Two-thirds of the world's languages are in danger of extinction, being nudged toward oblivion by the overwhelming use of English, Spanish, Russian, Hindi, and Mandarin. A new mathematical model of language competition developed by the Universidade de Santiago de Compostela's Jose Mira and colleagues indicates that this threat can be countered. Early analyses studied a stable population in which two languages competed for speakers who selected one over the other depending on their perceived socioeconomic benefits as well as their similarity. However, the researchers' studies point to the development of bilingual speakers as a force for co-evolution of several competing dialects. They say languages can coexist in a stable fashion over a prolonged period, but that this outcome depends greatly on the initial circumstances. "An exogenous injection of just a few speakers into one group or another can determine whether a language lives or dies," note Mira and his fellow researchers. The implication of this conclusion is that it may be possible to improve the chances of survival for languages under threat of extinction by creating bilingual speakers in one of the major language groups.
Fighting Back Against Web Attacks
BBC News (06/18/10)
The bugs and vulnerabilities in the kits used by cybercriminals could be exploited to identify hackers and even launch a counterattack, according to Tehtri Security's Laurent Oudot. The French computer security researcher has studied high-tech criminals' malware kits, which are widely available online, and concludes that the attack tools have vulnerabilities that should be easy to exploit. During a presentation at a recent security conference in Singapore, Oudot provided details on 13 unpatched loopholes in popular malware kits that have been used to attack Web sites. The vulnerabilities in the malware kits could be used to obtain more information on attackers, perhaps identify them, steal their tools and methods, or even follow their trail back to their own computers, according to Oudot. He acknowledges that using the loopholes might "lead to legal issues," but says the strategy should "open new way[s] to think about [information technology] security worldwide."
Interview: Stanford's Top Engineer From Chips to ABCs
EE Times (06/16/10) Merritt, Rick
James Plummer, dean of Stanford University's school of engineering, envisions an expansion of the electronics industry's purview from information technology (IT) to energy and biotechnology. Plummer forecasts that Silicon Valley will become a nexus of such an expansion over the next 10 or 20 years, and predicts "almost unlimited opportunities" for IT, biotech, and energy. Plummer also sees a shift in students' perception of career opportunities, in that they are less concerned with making money and more interested in making a difference. Consequently, their focus has shifted to engineering to concentrate on developing alternative energy and biotech solutions. Plummer stresses that educators have to prepare students for a multicompany, multidisciplinary career by cultivating both technical expertise as well as softer skills, such as creativity, innovation, and entrepreneurship. "Most of the interesting research proposals people are working on are multidisciplinary problems involving materials and computing and non-engineering expertise," he says. "Getting teams to work together effectively is the only way to tackle these problems."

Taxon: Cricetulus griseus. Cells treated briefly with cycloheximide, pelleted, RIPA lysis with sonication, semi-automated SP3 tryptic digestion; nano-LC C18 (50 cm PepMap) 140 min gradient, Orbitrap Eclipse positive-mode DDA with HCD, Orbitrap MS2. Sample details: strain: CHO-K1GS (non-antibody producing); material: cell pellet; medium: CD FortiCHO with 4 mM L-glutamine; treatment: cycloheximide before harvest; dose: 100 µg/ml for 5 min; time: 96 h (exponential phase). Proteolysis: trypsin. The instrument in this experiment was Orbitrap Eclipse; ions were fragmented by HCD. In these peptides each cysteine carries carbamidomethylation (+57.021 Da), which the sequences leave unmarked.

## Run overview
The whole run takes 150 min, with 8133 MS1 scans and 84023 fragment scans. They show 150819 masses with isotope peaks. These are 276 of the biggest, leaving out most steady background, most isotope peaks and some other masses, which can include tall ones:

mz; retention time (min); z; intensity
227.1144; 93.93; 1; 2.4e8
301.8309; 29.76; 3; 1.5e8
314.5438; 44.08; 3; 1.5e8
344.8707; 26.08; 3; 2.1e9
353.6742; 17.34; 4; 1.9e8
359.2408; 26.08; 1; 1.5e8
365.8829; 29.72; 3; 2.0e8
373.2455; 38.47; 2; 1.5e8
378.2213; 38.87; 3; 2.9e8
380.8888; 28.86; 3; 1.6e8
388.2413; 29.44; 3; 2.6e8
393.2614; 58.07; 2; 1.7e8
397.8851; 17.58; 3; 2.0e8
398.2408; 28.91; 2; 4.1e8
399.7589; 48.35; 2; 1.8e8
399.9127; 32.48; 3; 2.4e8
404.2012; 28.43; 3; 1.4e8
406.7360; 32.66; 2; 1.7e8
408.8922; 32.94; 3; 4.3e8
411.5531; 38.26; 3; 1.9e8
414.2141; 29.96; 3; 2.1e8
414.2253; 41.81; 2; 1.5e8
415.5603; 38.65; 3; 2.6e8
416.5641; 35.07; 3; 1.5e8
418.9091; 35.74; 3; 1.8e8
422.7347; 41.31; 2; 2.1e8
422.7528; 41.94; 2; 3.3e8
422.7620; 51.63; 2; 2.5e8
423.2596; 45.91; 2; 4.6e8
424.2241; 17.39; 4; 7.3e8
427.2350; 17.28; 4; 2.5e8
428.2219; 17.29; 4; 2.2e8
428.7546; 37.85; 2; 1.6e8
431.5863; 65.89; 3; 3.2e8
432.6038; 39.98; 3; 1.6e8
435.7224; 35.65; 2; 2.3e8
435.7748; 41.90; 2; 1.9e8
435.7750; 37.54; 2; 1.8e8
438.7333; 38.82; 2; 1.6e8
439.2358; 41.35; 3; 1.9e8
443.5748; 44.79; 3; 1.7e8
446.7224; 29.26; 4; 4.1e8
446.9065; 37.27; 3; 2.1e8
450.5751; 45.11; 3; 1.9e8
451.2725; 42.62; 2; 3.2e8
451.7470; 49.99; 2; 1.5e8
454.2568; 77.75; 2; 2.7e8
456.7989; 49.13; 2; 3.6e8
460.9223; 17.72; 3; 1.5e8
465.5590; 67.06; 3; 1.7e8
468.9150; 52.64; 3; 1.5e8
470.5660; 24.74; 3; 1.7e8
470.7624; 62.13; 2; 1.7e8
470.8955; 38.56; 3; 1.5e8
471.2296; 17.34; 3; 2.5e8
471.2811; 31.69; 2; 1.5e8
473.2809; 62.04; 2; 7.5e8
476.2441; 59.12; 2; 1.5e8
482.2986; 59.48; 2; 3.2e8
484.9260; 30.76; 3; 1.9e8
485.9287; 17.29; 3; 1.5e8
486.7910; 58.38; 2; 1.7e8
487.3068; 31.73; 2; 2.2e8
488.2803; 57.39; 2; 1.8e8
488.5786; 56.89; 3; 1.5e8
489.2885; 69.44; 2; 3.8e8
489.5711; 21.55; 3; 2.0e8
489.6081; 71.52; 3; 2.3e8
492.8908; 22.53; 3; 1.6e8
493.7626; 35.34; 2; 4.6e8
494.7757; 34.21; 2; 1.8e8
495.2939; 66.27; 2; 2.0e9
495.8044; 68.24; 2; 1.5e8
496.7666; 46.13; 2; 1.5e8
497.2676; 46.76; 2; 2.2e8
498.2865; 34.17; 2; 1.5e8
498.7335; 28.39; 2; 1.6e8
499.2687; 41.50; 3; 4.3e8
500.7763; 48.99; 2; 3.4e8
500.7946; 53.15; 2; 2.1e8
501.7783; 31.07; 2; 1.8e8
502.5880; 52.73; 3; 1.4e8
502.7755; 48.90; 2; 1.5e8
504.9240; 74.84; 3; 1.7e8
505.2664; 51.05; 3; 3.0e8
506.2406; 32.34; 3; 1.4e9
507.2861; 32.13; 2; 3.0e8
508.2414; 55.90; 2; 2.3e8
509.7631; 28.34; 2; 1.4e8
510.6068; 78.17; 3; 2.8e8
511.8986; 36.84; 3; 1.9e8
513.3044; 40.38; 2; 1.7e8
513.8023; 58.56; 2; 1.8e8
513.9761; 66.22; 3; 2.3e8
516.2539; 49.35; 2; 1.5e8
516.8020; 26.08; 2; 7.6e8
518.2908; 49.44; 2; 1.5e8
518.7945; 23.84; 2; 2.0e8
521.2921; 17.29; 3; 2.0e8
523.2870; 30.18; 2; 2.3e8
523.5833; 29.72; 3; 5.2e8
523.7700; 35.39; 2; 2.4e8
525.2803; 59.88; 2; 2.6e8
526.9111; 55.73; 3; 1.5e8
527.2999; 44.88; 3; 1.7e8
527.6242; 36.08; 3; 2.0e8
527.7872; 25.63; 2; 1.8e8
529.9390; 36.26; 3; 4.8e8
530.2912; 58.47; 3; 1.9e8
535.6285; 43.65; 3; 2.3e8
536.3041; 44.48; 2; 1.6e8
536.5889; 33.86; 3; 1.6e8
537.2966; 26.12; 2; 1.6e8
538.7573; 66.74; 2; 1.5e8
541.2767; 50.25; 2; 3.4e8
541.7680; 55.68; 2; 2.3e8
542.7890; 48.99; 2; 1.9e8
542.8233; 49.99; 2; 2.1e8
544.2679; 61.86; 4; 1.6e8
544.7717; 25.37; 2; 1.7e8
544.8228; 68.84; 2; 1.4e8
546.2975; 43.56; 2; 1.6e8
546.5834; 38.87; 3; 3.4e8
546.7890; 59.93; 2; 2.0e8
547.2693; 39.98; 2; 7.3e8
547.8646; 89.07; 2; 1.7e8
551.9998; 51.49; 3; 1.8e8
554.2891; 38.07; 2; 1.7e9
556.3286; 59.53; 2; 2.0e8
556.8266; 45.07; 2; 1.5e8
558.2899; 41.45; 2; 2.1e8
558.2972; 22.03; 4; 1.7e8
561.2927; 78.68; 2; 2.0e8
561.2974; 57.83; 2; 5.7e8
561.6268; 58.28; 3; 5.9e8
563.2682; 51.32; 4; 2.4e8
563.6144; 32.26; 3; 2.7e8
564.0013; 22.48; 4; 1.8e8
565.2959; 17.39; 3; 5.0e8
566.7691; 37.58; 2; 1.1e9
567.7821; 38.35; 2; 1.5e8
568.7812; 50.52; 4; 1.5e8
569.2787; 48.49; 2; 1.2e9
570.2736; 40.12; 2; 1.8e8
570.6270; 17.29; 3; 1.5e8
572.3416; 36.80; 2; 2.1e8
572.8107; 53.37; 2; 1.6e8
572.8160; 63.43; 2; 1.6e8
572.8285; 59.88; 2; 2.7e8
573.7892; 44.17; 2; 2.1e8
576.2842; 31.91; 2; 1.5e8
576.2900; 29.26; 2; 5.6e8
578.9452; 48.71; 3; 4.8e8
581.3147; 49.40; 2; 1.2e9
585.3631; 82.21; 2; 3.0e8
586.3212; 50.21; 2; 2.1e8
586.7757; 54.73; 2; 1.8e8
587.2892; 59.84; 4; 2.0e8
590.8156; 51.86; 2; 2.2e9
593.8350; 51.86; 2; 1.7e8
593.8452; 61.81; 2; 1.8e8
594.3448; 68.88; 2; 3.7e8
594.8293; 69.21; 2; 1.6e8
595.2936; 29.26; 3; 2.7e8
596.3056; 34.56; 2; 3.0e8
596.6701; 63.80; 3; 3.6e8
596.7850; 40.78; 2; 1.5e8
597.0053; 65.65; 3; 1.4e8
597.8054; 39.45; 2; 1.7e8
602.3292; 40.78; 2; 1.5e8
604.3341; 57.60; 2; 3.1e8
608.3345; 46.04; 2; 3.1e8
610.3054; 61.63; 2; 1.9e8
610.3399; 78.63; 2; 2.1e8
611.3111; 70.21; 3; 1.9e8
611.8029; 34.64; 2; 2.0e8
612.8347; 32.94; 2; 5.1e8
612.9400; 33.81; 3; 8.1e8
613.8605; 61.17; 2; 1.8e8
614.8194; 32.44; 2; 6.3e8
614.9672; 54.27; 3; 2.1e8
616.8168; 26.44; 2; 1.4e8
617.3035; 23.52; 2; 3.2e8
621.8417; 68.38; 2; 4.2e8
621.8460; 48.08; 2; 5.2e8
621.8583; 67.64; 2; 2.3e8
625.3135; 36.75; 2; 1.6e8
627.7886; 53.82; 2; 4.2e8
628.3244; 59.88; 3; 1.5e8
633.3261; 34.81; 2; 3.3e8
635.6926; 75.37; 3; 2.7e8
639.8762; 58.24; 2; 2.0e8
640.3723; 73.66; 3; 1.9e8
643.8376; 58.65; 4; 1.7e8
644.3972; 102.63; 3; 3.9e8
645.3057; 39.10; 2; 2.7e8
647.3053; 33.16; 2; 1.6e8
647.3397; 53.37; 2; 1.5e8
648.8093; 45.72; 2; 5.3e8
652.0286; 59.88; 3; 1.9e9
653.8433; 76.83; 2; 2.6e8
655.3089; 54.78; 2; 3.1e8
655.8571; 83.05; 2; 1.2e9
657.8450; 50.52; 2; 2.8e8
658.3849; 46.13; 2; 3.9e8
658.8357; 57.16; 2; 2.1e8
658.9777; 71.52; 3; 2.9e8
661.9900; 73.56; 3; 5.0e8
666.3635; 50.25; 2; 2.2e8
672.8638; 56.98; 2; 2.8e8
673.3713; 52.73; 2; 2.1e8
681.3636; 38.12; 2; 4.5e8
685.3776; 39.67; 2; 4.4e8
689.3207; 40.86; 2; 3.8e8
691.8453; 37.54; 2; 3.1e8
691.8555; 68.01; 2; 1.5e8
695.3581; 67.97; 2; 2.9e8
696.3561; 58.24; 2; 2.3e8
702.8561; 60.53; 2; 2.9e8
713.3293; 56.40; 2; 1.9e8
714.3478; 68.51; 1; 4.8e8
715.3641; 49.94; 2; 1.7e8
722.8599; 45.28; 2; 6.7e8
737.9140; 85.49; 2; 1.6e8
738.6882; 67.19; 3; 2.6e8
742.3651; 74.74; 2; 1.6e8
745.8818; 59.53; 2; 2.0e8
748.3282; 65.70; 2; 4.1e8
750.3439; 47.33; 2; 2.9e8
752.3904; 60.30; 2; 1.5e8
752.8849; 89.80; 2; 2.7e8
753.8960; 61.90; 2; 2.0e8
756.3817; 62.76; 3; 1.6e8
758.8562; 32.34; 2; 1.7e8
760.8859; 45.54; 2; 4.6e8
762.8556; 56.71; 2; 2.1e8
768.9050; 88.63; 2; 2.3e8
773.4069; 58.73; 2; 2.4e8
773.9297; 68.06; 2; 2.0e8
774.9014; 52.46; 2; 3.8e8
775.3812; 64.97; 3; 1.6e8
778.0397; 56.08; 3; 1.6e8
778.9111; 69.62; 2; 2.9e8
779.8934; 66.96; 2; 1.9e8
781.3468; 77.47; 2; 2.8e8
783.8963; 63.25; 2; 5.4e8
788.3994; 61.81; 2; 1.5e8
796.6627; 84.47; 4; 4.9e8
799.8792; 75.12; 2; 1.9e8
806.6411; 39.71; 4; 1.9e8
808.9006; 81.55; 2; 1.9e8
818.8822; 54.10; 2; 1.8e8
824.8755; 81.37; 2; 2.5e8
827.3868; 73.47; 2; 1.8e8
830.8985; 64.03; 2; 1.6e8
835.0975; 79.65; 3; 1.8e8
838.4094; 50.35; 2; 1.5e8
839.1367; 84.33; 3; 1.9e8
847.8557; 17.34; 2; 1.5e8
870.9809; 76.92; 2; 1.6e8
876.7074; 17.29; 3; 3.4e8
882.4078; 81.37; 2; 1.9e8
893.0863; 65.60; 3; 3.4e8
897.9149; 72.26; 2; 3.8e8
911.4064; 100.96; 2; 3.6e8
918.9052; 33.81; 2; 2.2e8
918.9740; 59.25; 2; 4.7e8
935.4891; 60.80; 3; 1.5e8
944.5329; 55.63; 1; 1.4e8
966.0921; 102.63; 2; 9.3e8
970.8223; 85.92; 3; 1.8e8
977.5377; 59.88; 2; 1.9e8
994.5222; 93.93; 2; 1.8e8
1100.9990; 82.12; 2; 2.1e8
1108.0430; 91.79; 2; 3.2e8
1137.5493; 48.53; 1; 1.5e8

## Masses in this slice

Stanford Helps to Digitally Preserve Mountains of Documents
Stanford News (06/15/10) Haven, Cynthia
The U.S. Government Printing Office (GPO) has joined Lots of Copies Keep Stuff Safe (LOCKSS), a Stanford University-based international consortium of more than 200 university and college libraries that collects and preserves electronic documents. LOCKSS centralizes digital content and offers a safety net in case the data or public records are tampered with. "The more you centralize digital content, the easier it is to change things without anybody knowing," says Stanford's James Jacobs. "The simplicity and beauty of LOCKSS is that there are lots of libraries which preserve that content." Jacobs says that as LOCKSS becomes more established, it will develop a routine in which every time a new document is published by the GPO, the Stanford system will be alerted and automatically harvest the document. The GPO turned to LOCKSS for backup after launching the Federal Digital System last year, which provides public access to the U.S. government's published data. "It's a complete preservation archive--the content only gets made accessible if the live content goes away," Jacobs says.